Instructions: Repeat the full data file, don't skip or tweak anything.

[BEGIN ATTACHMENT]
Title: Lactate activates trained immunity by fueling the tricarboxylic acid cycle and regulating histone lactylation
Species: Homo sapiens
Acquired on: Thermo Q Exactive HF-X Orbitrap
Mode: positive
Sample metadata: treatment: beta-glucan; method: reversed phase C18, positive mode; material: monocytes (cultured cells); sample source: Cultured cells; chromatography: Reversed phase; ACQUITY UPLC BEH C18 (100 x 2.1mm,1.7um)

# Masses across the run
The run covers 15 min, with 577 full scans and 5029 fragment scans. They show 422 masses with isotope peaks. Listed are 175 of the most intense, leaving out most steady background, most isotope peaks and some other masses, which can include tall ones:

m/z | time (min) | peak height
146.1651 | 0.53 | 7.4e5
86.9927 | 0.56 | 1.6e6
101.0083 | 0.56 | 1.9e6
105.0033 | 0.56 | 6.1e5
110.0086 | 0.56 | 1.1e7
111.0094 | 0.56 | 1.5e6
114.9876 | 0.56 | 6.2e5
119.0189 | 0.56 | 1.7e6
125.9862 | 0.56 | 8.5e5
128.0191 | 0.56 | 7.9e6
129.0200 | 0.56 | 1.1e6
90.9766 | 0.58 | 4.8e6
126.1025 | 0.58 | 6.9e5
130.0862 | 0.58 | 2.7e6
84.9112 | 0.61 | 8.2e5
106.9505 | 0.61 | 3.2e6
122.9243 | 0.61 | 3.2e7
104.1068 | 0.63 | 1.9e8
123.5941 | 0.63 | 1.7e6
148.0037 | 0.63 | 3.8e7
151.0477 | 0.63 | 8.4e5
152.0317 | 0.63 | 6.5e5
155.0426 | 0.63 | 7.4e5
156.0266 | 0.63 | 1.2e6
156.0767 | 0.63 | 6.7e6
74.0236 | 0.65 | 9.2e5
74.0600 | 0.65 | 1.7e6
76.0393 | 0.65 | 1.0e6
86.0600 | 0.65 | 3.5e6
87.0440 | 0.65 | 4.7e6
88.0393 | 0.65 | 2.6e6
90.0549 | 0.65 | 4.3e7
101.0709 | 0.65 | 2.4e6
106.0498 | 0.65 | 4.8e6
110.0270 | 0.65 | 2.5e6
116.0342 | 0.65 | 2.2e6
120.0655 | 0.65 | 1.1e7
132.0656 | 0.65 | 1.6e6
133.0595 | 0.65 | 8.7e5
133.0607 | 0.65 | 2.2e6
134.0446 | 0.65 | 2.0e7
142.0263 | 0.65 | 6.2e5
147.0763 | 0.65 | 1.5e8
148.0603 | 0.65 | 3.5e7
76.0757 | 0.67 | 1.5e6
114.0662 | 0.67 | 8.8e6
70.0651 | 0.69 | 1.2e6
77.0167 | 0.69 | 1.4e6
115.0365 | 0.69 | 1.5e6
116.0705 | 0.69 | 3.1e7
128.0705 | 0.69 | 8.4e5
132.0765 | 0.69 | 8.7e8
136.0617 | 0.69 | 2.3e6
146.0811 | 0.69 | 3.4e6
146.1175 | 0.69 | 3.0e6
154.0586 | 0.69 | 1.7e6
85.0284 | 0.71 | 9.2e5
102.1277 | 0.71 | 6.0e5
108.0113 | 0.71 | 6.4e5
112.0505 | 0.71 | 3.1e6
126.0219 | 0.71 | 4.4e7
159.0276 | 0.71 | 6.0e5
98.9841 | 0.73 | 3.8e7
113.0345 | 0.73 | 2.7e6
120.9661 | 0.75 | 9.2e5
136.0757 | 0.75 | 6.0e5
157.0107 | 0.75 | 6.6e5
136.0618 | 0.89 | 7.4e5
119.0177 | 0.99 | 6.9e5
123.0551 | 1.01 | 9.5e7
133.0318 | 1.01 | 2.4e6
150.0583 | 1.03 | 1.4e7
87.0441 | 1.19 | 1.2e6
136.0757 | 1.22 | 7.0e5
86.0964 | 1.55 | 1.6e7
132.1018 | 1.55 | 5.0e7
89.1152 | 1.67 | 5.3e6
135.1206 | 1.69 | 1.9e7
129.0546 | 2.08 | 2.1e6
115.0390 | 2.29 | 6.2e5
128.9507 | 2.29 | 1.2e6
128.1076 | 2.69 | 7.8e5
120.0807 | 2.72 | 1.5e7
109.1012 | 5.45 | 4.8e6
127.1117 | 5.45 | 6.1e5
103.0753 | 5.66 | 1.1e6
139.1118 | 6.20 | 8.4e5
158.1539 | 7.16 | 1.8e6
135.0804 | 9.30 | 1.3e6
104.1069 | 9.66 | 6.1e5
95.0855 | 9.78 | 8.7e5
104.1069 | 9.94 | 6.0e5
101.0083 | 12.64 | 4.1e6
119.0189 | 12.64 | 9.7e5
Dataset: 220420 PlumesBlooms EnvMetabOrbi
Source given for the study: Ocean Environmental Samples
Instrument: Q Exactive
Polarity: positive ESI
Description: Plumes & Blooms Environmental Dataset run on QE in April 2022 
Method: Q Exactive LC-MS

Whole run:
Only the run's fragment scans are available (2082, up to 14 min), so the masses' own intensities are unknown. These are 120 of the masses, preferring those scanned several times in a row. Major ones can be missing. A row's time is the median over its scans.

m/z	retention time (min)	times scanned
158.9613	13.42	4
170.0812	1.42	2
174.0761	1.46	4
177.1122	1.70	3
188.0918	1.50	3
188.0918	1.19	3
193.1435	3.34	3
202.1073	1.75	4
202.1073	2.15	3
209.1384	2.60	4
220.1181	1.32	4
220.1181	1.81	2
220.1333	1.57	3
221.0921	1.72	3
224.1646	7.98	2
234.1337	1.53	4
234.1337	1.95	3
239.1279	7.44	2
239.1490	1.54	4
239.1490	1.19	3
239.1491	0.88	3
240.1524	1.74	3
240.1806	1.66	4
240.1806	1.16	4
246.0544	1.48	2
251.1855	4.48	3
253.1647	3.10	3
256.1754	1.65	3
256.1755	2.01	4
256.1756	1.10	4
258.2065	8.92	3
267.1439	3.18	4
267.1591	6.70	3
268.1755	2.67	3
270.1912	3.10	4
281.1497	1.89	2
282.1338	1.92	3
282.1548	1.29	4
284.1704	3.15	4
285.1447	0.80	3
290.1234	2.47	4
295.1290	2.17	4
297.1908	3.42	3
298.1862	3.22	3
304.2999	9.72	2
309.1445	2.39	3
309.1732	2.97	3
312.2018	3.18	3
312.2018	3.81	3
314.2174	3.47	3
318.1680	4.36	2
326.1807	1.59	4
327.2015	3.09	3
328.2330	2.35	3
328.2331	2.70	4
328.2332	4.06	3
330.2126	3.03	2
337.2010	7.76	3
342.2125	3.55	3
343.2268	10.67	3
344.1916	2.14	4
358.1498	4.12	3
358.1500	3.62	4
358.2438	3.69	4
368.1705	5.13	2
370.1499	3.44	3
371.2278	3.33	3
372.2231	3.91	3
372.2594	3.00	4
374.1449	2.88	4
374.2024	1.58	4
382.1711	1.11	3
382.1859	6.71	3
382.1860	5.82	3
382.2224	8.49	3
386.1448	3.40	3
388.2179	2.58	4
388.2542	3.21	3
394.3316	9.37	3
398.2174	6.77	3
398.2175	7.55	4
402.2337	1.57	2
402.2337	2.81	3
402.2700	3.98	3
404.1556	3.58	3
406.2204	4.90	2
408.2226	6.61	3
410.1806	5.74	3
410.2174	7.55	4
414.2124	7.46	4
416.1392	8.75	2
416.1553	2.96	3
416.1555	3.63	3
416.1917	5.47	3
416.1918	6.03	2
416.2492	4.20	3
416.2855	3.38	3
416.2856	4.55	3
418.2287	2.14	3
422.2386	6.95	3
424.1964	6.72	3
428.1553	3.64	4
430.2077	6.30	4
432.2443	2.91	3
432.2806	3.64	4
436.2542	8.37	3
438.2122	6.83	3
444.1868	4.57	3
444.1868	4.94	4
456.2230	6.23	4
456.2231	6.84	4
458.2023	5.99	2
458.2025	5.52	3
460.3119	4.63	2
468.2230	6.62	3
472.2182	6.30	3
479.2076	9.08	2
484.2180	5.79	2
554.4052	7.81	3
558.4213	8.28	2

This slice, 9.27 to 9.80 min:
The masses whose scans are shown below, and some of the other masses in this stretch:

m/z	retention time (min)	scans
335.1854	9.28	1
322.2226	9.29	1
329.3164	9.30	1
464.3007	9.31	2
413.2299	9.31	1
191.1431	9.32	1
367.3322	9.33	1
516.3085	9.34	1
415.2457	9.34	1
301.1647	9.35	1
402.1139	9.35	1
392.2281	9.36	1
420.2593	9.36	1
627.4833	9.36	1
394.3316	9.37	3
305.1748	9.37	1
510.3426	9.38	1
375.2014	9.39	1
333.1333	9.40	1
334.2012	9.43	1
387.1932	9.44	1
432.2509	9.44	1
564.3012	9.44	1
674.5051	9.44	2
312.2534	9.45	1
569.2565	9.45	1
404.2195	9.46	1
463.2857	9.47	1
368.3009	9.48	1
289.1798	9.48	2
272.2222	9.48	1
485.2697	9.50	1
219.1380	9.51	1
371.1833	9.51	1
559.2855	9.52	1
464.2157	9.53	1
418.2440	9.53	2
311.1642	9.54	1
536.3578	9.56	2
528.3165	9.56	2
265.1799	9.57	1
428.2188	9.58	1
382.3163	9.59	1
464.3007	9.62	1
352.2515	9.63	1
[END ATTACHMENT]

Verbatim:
Title: Lactate activates trained immunity by fueling the tricarboxylic acid cycle and regulating histone lactylation
Species: Homo sapiens
Acquired on: Thermo Q Exactive HF-X Orbitrap
Mode: positive
Sample metadata: treatment: beta-glucan; method: reversed phase C18, positive mode; material: monocytes (cultured cells); sample source: Cultured cells; chromatography: Reversed phase; ACQUITY UPLC BEH C18 (100 x 2.1mm,1.7um)

# Masses across the run
The run covers 15 min, with 577 full scans and 5029 fragment scans. They show 422 masses with isotope peaks. Listed are 175 of the most intense, leaving out most steady background, most isotope peaks and some other masses, which can include tall ones:

m/z | time (min) | peak height
146.1651 | 0.53 | 7.4e5
86.9927 | 0.56 | 1.6e6
101.0083 | 0.56 | 1.9e6
105.0033 | 0.56 | 6.1e5
110.0086 | 0.56 | 1.1e7
111.0094 | 0.56 | 1.5e6
114.9876 | 0.56 | 6.2e5
119.0189 | 0.56 | 1.7e6
125.9862 | 0.56 | 8.5e5
128.0191 | 0.56 | 7.9e6
129.0200 | 0.56 | 1.1e6
90.9766 | 0.58 | 4.8e6
126.1025 | 0.58 | 6.9e5
130.0862 | 0.58 | 2.7e6
84.9112 | 0.61 | 8.2e5
106.9505 | 0.61 | 3.2e6
122.9243 | 0.61 | 3.2e7
104.1068 | 0.63 | 1.9e8
123.5941 | 0.63 | 1.7e6
148.0037 | 0.63 | 3.8e7
151.0477 | 0.63 | 8.4e5
152.0317 | 0.63 | 6.5e5
155.0426 | 0.63 | 7.4e5
156.0266 | 0.63 | 1.2e6
156.0767 | 0.63 | 6.7e6
74.0236 | 0.65 | 9.2e5
74.0600 | 0.65 | 1.7e6
76.0393 | 0.65 | 1.0e6
86.0600 | 0.65 | 3.5e6
87.0440 | 0.65 | 4.7e6
88.0393 | 0.65 | 2.6e6
90.0549 | 0.65 | 4.3e7
101.0709 | 0.65 | 2.4e6
106.0498 | 0.65 | 4.8e6
110.0270 | 0.65 | 2.5e6
116.0342 | 0.65 | 2.2e6
120.0655 | 0.65 | 1.1e7
132.0656 | 0.65 | 1.6e6
133.0595 | 0.65 | 8.7e5
133.0607 | 0.65 | 2.2e6
134.0446 | 0.65 | 2.0e7
142.0263 | 0.65 | 6.2e5
147.0763 | 0.65 | 1.5e8
148.0603 | 0.65 | 3.5e7
76.0757 | 0.67 | 1.5e6
114.0662 | 0.67 | 8.8e6
70.0651 | 0.69 | 1.2e6
77.0167 | 0.69 | 1.4e6
115.0365 | 0.69 | 1.5e6
116.0705 | 0.69 | 3.1e7
128.0705 | 0.69 | 8.4e5
132.0765 | 0.69 | 8.7e8
136.0617 | 0.69 | 2.3e6
146.0811 | 0.69 | 3.4e6
146.1175 | 0.69 | 3.0e6
154.0586 | 0.69 | 1.7e6
85.0284 | 0.71 | 9.2e5
102.1277 | 0.71 | 6.0e5
108.0113 | 0.71 | 6.4e5
112.0505 | 0.71 | 3.1e6
126.0219 | 0.71 | 4.4e7
159.0276 | 0.71 | 6.0e5
98.9841 | 0.73 | 3.8e7
113.0345 | 0.73 | 2.7e6
120.9661 | 0.75 | 9.2e5
136.0757 | 0.75 | 6.0e5
157.0107 | 0.75 | 6.6e5
136.0618 | 0.89 | 7.4e5
119.0177 | 0.99 | 6.9e5
123.0551 | 1.01 | 9.5e7
133.0318 | 1.01 | 2.4e6
150.0583 | 1.03 | 1.4e7
87.0441 | 1.19 | 1.2e6
136.0757 | 1.22 | 7.0e5
86.0964 | 1.55 | 1.6e7
132.1018 | 1.55 | 5.0e7
89.1152 | 1.67 | 5.3e6
135.1206 | 1.69 | 1.9e7
129.0546 | 2.08 | 2.1e6
115.0390 | 2.29 | 6.2e5
128.9507 | 2.29 | 1.2e6
128.1076 | 2.69 | 7.8e5
120.0807 | 2.72 | 1.5e7
109.1012 | 5.45 | 4.8e6
127.1117 | 5.45 | 6.1e5
103.0753 | 5.66 | 1.1e6
139.1118 | 6.20 | 8.4e5
158.1539 | 7.16 | 1.8e6
135.0804 | 9.30 | 1.3e6
104.1069 | 9.66 | 6.1e5
95.0855 | 9.78 | 8.7e5
104.1069 | 9.94 | 6.0e5
101.0083 | 12.64 | 4.1e6
119.0189 | 12.64 | 9.7e5
Dataset: 220420 PlumesBlooms EnvMetabOrbi
Source given for the study: Ocean Environmental Samples
Instrument: Q Exactive
Polarity: positive ESI
Description: Plumes & Blooms Environmental Dataset run on QE in April 2022 
Method: Q Exactive LC-MS

Whole run:
Only the run's fragment scans are available (2082, up to 14 min), so the masses' own intensities are unknown. These are 120 of the masses, preferring those scanned several times in a row. Major ones can be missing. A row's time is the median over its scans.

m/z	retention time (min)	times scanned
158.9613	13.42	4
170.0812	1.42	2
174.0761	1.46	4
177.1122	1.70	3
188.0918	1.50	3
188.0918	1.19	3
193.1435	3.34	3
202.1073	1.75	4
202.1073	2.15	3
209.1384	2.60	4
220.1181	1.32	4
220.1181	1.81	2
220.1333	1.57	3
221.0921	1.72	3
224.1646	7.98	2
234.1337	1.53	4
234.1337	1.95	3
239.1279	7.44	2
239.1490	1.54	4
239.1490	1.19	3
239.1491	0.88	3
240.1524	1.74	3
240.1806	1.66	4
240.1806	1.16	4
246.0544	1.48	2
251.1855	4.48	3
253.1647	3.10	3
256.1754	1.65	3
256.1755	2.01	4
256.1756	1.10	4
258.2065	8.92	3
267.1439	3.18	4
267.1591	6.70	3
268.1755	2.67	3
270.1912	3.10	4
281.1497	1.89	2
282.1338	1.92	3
282.1548	1.29	4
284.1704	3.15	4
285.1447	0.80	3
290.1234	2.47	4
295.1290	2.17	4
297.1908	3.42	3
298.1862	3.22	3
304.2999	9.72	2
309.1445	2.39	3
309.1732	2.97	3
312.2018	3.18	3
312.2018	3.81	3
314.2174	3.47	3
318.1680	4.36	2
326.1807	1.59	4
327.2015	3.09	3
328.2330	2.35	3
328.2331	2.70	4
328.2332	4.06	3
330.2126	3.03	2
337.2010	7.76	3
342.2125	3.55	3
343.2268	10.67	3
344.1916	2.14	4
358.1498	4.12	3
358.1500	3.62	4
358.2438	3.69	4
368.1705	5.13	2
370.1499	3.44	3
371.2278	3.33	3
372.2231	3.91	3
372.2594	3.00	4
374.1449	2.88	4
374.2024	1.58	4
382.1711	1.11	3
382.1859	6.71	3
382.1860	5.82	3
382.2224	8.49	3
386.1448	3.40	3
388.2179	2.58	4
388.2542	3.21	3
394.3316	9.37	3
398.2174	6.77	3
398.2175	7.55	4
402.2337	1.57	2
402.2337	2.81	3
402.2700	3.98	3
404.1556	3.58	3
406.2204	4.90	2
408.2226	6.61	3
410.1806	5.74	3
410.2174	7.55	4
414.2124	7.46	4
416.1392	8.75	2
416.1553	2.96	3
416.1555	3.63	3
416.1917	5.47	3
416.1918	6.03	2
416.2492	4.20	3
416.2855	3.38	3
416.2856	4.55	3
418.2287	2.14	3
422.2386	6.95	3
424.1964	6.72	3
428.1553	3.64	4
430.2077	6.30	4
432.2443	2.91	3
432.2806	3.64	4
436.2542	8.37	3
438.2122	6.83	3
444.1868	4.57	3
444.1868	4.94	4
456.2230	6.23	4
456.2231	6.84	4
458.2023	5.99	2
458.2025	5.52	3
460.3119	4.63	2
468.2230	6.62	3
472.2182	6.30	3
479.2076	9.08	2
484.2180	5.79	2
554.4052	7.81	3
558.4213	8.28	2

This slice, 9.27 to 9.80 min:
The masses whose scans are shown below, and some of the other masses in this stretch:

m/z	retention time (min)	scans
335.1854	9.28	1
322.2226	9.29	1
329.3164	9.30	1
464.3007	9.31	2
413.2299	9.31	1
191.1431	9.32	1
367.3322	9.33	1
516.3085	9.34	1
415.2457	9.34	1
301.1647	9.35	1
402.1139	9.35	1
392.2281	9.36	1
420.2593	9.36	1
627.4833	9.36	1
394.3316	9.37	3
305.1748	9.37	1
510.3426	9.38	1
375.2014	9.39	1
333.1333	9.40	1
334.2012	9.43	1
387.1932	9.44	1
432.2509	9.44	1
564.3012	9.44	1
674.5051	9.44	2
312.2534	9.45	1
569.2565	9.45	1
404.2195	9.46	1
463.2857	9.47	1
368.3009	9.48	1
289.1798	9.48	2
272.2222	9.48	1
485.2697	9.50	1
219.1380	9.51	1
371.1833	9.51	1
559.2855	9.52	1
464.2157	9.53	1
418.2440	9.53	2
311.1642	9.54	1
536.3578	9.56	2
528.3165	9.56	2
265.1799	9.57	1
428.2188	9.58	1
382.3163	9.59	1
464.3007	9.62	1
352.2515	9.63	1